Only water your aloe plant when the soil feels dry. Remember, aloe plants are like succulents; they do not need a lot of water. A good rule of thumb is to only to water your aloe plant when the soil is completely dry. 

Place your aloe plant in direct sunlight. Just like in the desert, these plants love sunlight. If your aloe plant lives indoors, make sure to put it on a window-sill, preferably facing south or southwest for optimal sunlight. 

If you preemptively follow these instructions, it is unlikely that your aloe plant will become overwatered and show the unfortunate side effects listed above. 

However, if your aloe plant is already looking quite sad due to overwatering, we have a few solutions here that can bring your plant back to life!  

What To Do if You Overwatered Your Aloe Plant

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Alright, so you found this article too late, and you have already overwatered your aloe plant. That’s okay! All is not lost, and you can very much bring your plant back to life. 

Remember, if you have overwatered your aloe plant, it will probably have soft spots, brown spots, yellowing, soft stems, or moldy soil. 

If you see one or more of these signs, it’s time to try to save your aloe plant. The good news is, all you need to do is follow these simple instructions: 

Gently remove any leaves or stems that look discolored or are soft and mushy.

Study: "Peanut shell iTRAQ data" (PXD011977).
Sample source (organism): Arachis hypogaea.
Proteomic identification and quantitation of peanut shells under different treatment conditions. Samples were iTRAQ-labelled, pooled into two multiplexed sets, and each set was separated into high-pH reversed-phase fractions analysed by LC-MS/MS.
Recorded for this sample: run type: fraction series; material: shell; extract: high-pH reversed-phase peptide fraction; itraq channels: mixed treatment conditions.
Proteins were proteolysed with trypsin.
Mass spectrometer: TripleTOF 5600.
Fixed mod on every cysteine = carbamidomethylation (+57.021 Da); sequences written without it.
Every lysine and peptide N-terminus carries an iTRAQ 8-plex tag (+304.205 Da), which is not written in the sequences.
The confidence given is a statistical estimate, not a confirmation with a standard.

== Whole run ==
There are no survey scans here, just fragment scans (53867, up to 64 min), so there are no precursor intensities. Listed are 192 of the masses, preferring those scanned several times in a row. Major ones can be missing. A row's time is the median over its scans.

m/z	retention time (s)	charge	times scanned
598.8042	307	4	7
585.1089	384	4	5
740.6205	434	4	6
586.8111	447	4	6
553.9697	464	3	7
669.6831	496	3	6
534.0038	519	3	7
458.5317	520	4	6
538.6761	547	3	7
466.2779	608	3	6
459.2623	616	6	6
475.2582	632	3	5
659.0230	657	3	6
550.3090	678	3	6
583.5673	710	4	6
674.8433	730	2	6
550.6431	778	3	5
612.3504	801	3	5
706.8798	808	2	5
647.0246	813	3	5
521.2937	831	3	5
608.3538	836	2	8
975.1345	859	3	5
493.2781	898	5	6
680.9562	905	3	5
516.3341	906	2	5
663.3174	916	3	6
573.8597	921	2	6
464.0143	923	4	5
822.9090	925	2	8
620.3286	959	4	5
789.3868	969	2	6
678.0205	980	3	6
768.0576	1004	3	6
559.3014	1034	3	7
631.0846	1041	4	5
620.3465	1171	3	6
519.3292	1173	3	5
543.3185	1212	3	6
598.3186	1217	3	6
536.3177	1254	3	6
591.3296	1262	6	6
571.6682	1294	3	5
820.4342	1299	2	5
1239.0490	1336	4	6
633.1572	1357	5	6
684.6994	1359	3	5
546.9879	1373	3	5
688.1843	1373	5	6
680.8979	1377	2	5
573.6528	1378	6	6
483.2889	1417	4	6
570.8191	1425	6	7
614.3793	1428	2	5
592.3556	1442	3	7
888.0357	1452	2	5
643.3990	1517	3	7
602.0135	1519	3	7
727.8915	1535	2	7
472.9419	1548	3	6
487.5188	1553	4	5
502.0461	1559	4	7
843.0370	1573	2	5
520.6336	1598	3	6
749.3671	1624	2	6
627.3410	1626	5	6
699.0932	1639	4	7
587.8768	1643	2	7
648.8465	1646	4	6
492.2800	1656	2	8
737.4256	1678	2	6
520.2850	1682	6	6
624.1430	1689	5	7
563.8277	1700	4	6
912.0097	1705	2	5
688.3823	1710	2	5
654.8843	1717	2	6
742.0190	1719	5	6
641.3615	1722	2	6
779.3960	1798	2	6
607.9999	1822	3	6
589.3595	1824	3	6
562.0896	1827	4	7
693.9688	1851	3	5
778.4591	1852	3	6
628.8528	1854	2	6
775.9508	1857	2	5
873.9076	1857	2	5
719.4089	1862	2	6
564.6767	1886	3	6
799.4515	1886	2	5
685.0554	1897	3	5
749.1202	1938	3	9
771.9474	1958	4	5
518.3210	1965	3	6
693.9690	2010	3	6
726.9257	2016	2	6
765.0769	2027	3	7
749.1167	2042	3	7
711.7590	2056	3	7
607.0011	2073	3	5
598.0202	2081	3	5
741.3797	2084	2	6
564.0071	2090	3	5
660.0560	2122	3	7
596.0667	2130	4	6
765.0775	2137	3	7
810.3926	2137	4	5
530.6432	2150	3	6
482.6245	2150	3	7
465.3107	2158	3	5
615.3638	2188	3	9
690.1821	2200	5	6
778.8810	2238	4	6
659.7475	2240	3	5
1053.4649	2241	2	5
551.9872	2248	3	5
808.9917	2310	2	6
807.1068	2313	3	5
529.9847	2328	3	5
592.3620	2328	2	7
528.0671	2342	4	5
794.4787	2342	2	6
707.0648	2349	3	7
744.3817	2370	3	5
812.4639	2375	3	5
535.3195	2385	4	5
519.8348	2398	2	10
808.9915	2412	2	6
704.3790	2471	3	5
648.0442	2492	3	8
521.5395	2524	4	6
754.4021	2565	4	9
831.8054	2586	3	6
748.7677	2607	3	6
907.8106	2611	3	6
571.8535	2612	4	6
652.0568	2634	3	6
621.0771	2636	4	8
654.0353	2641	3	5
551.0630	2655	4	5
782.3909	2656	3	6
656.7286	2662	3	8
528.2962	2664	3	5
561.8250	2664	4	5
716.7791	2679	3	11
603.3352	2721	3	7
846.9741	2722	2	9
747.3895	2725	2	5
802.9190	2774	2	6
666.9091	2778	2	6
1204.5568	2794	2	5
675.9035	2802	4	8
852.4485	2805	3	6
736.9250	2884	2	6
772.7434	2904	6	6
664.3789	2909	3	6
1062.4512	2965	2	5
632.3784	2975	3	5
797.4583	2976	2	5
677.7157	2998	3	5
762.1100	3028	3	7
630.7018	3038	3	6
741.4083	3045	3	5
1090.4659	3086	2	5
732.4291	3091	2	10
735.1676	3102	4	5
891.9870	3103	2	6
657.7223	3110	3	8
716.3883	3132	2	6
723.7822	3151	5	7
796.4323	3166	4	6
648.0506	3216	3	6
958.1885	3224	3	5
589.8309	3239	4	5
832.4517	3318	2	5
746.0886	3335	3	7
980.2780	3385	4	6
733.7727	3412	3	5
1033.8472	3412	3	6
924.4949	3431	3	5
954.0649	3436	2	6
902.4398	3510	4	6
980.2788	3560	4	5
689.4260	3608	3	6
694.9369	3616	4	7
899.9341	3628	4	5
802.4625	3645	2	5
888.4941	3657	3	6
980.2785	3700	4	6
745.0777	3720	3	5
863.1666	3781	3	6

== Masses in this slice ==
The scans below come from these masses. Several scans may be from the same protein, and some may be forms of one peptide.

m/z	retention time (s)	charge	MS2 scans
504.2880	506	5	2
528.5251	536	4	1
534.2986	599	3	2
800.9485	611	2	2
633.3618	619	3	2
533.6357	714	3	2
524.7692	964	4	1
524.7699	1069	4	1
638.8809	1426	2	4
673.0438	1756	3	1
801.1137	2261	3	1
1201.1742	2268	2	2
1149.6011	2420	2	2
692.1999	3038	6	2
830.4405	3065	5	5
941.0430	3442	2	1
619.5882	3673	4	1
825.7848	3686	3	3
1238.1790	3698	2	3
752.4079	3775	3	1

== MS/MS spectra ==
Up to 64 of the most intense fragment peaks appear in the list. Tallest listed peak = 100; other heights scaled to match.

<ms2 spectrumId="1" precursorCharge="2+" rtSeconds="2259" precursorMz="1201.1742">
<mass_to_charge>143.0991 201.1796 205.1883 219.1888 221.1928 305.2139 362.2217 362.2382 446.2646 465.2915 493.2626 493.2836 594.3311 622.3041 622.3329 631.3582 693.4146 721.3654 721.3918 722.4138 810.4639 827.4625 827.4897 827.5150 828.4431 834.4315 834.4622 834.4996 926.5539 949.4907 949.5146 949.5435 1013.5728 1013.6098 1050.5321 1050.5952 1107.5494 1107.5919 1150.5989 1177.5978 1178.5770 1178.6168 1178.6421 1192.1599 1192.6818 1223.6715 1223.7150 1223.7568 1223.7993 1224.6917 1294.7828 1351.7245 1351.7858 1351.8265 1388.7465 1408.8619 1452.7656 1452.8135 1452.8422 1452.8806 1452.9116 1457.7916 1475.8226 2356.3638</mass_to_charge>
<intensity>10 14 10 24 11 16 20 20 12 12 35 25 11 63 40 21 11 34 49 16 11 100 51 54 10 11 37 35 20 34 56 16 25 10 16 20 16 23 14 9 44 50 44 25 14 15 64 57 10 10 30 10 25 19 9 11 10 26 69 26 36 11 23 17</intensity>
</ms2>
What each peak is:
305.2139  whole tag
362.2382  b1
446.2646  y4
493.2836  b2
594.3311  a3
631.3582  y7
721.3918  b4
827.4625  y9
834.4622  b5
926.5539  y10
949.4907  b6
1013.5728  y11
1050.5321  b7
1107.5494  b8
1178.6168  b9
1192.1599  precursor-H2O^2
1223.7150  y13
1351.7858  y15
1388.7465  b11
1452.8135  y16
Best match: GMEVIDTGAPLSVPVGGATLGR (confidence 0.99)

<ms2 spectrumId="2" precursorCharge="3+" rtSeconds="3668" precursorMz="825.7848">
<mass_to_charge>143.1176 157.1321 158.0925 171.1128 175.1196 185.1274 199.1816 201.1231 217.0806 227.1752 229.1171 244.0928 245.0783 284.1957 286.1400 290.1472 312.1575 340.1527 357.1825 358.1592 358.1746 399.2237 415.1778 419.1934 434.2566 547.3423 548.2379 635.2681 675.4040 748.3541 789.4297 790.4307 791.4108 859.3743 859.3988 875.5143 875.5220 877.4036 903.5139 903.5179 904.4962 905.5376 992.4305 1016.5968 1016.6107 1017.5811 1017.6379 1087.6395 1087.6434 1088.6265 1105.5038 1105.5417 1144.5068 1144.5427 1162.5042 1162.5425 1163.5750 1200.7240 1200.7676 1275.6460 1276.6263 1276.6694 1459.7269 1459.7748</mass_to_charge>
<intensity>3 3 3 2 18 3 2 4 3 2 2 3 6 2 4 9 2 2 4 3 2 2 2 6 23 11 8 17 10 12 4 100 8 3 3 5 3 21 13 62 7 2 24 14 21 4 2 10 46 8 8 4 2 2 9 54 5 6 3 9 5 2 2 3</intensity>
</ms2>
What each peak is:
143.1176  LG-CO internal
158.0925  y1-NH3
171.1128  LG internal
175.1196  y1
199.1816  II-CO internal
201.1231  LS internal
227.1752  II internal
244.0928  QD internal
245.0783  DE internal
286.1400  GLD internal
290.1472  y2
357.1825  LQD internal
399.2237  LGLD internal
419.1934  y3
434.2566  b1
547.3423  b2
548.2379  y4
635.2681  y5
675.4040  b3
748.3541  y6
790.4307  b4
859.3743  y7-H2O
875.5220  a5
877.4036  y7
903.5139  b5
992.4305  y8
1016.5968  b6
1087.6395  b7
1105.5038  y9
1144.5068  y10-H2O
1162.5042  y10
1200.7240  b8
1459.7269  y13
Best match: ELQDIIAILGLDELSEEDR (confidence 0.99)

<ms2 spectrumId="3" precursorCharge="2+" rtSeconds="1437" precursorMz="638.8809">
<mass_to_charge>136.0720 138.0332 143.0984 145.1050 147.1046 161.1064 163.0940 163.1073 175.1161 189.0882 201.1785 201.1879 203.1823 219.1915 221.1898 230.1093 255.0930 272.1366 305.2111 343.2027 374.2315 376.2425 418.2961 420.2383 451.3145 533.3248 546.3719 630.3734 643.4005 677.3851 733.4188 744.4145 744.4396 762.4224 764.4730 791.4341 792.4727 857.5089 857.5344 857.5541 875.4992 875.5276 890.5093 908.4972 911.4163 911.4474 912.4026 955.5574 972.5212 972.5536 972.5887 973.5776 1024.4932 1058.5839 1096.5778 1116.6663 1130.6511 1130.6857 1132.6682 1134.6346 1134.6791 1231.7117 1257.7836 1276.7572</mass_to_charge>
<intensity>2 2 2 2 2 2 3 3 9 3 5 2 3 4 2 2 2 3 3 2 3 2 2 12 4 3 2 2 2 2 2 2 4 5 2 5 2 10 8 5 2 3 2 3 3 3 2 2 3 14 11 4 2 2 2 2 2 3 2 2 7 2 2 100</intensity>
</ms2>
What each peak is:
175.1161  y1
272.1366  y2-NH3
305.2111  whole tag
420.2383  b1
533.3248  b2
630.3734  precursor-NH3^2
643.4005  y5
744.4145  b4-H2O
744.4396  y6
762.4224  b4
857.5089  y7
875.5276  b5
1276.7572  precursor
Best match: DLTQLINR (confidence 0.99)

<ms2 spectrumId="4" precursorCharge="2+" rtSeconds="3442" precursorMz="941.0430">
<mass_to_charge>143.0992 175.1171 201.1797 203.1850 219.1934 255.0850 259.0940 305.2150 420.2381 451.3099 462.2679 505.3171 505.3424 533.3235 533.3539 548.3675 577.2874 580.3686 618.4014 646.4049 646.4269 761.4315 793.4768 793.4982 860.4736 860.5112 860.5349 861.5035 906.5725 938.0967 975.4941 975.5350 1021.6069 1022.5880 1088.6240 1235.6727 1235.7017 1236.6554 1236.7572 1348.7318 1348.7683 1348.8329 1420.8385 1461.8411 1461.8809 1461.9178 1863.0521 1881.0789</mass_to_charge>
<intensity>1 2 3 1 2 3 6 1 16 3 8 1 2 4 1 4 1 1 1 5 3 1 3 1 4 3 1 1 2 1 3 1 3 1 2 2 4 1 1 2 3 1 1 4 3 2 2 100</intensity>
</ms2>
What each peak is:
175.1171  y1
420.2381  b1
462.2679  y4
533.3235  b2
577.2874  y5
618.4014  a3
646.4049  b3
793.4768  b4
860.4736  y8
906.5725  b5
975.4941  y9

Remove the plant from its pot. 

Look for signs of root rot, i.e. they are discolored and black or brown or are soggy. 

If some of the roots have rotted, cut them off with clean scissors. Make sure to clean the blades between each cut so the disease doesn’t spread. 

If the root rot is severe, you will want to disinfect the remaining roots with a 3% hydrogen peroxide spray. It is also good practice to clean the new pot with this solution. 

Prepare a new pot with drainage and succulent soil and replant it! 

Hopefully, your aloe plant will be just fine. Unfortunately, if the root rot is too invasive, there is a chance it won’t regrow properly, but there is always a chance!

Also read: What Does An Overwatered Lily Look Like?

The Bottom Line

So, what does an overwatered aloe plant look like? You know the answer to that now!

But just in case you forgot: it will probably have soft spots, brown spots, yellowing, soft stems, or moldy soil. 

Now you know what signs to look for to find out if your aloe plant has been overwatered, how to properly set your aloe plant up for success, and what to do if you have overwatered it and want to save the plant!

Frequently Asked Questions

How often should I water my aloe plant?

You should only water your aloe plant when the soil is dry. That usually means once every two to three weeks from May-September and even more sporadically from September to April. When it comes to aloe plants, less water is far better than too much water, so when in doubt, skip watering. 

How can I tell if my aloe plant needs water?

It’s quite easy to tell if your aloe plant needs water. All you need to do is press your fingers down into the soil about an inch or two deep. If the soil is damp or wet, your aloe plant does not need water, if it is dry or even mostly dry, it does! However, if it does need water, make sure not to saturate the soil.  

Do aloe plants need direct sunlight?

Yes, aloe plants need direct sunlight. In fact, to succeed, your aloe plant should get at least 6 hours of direct sunlight every day. If your aloe plant lives inside your home, it’s best to place it on a south or southwest facing windowsill for the best direct sunlight.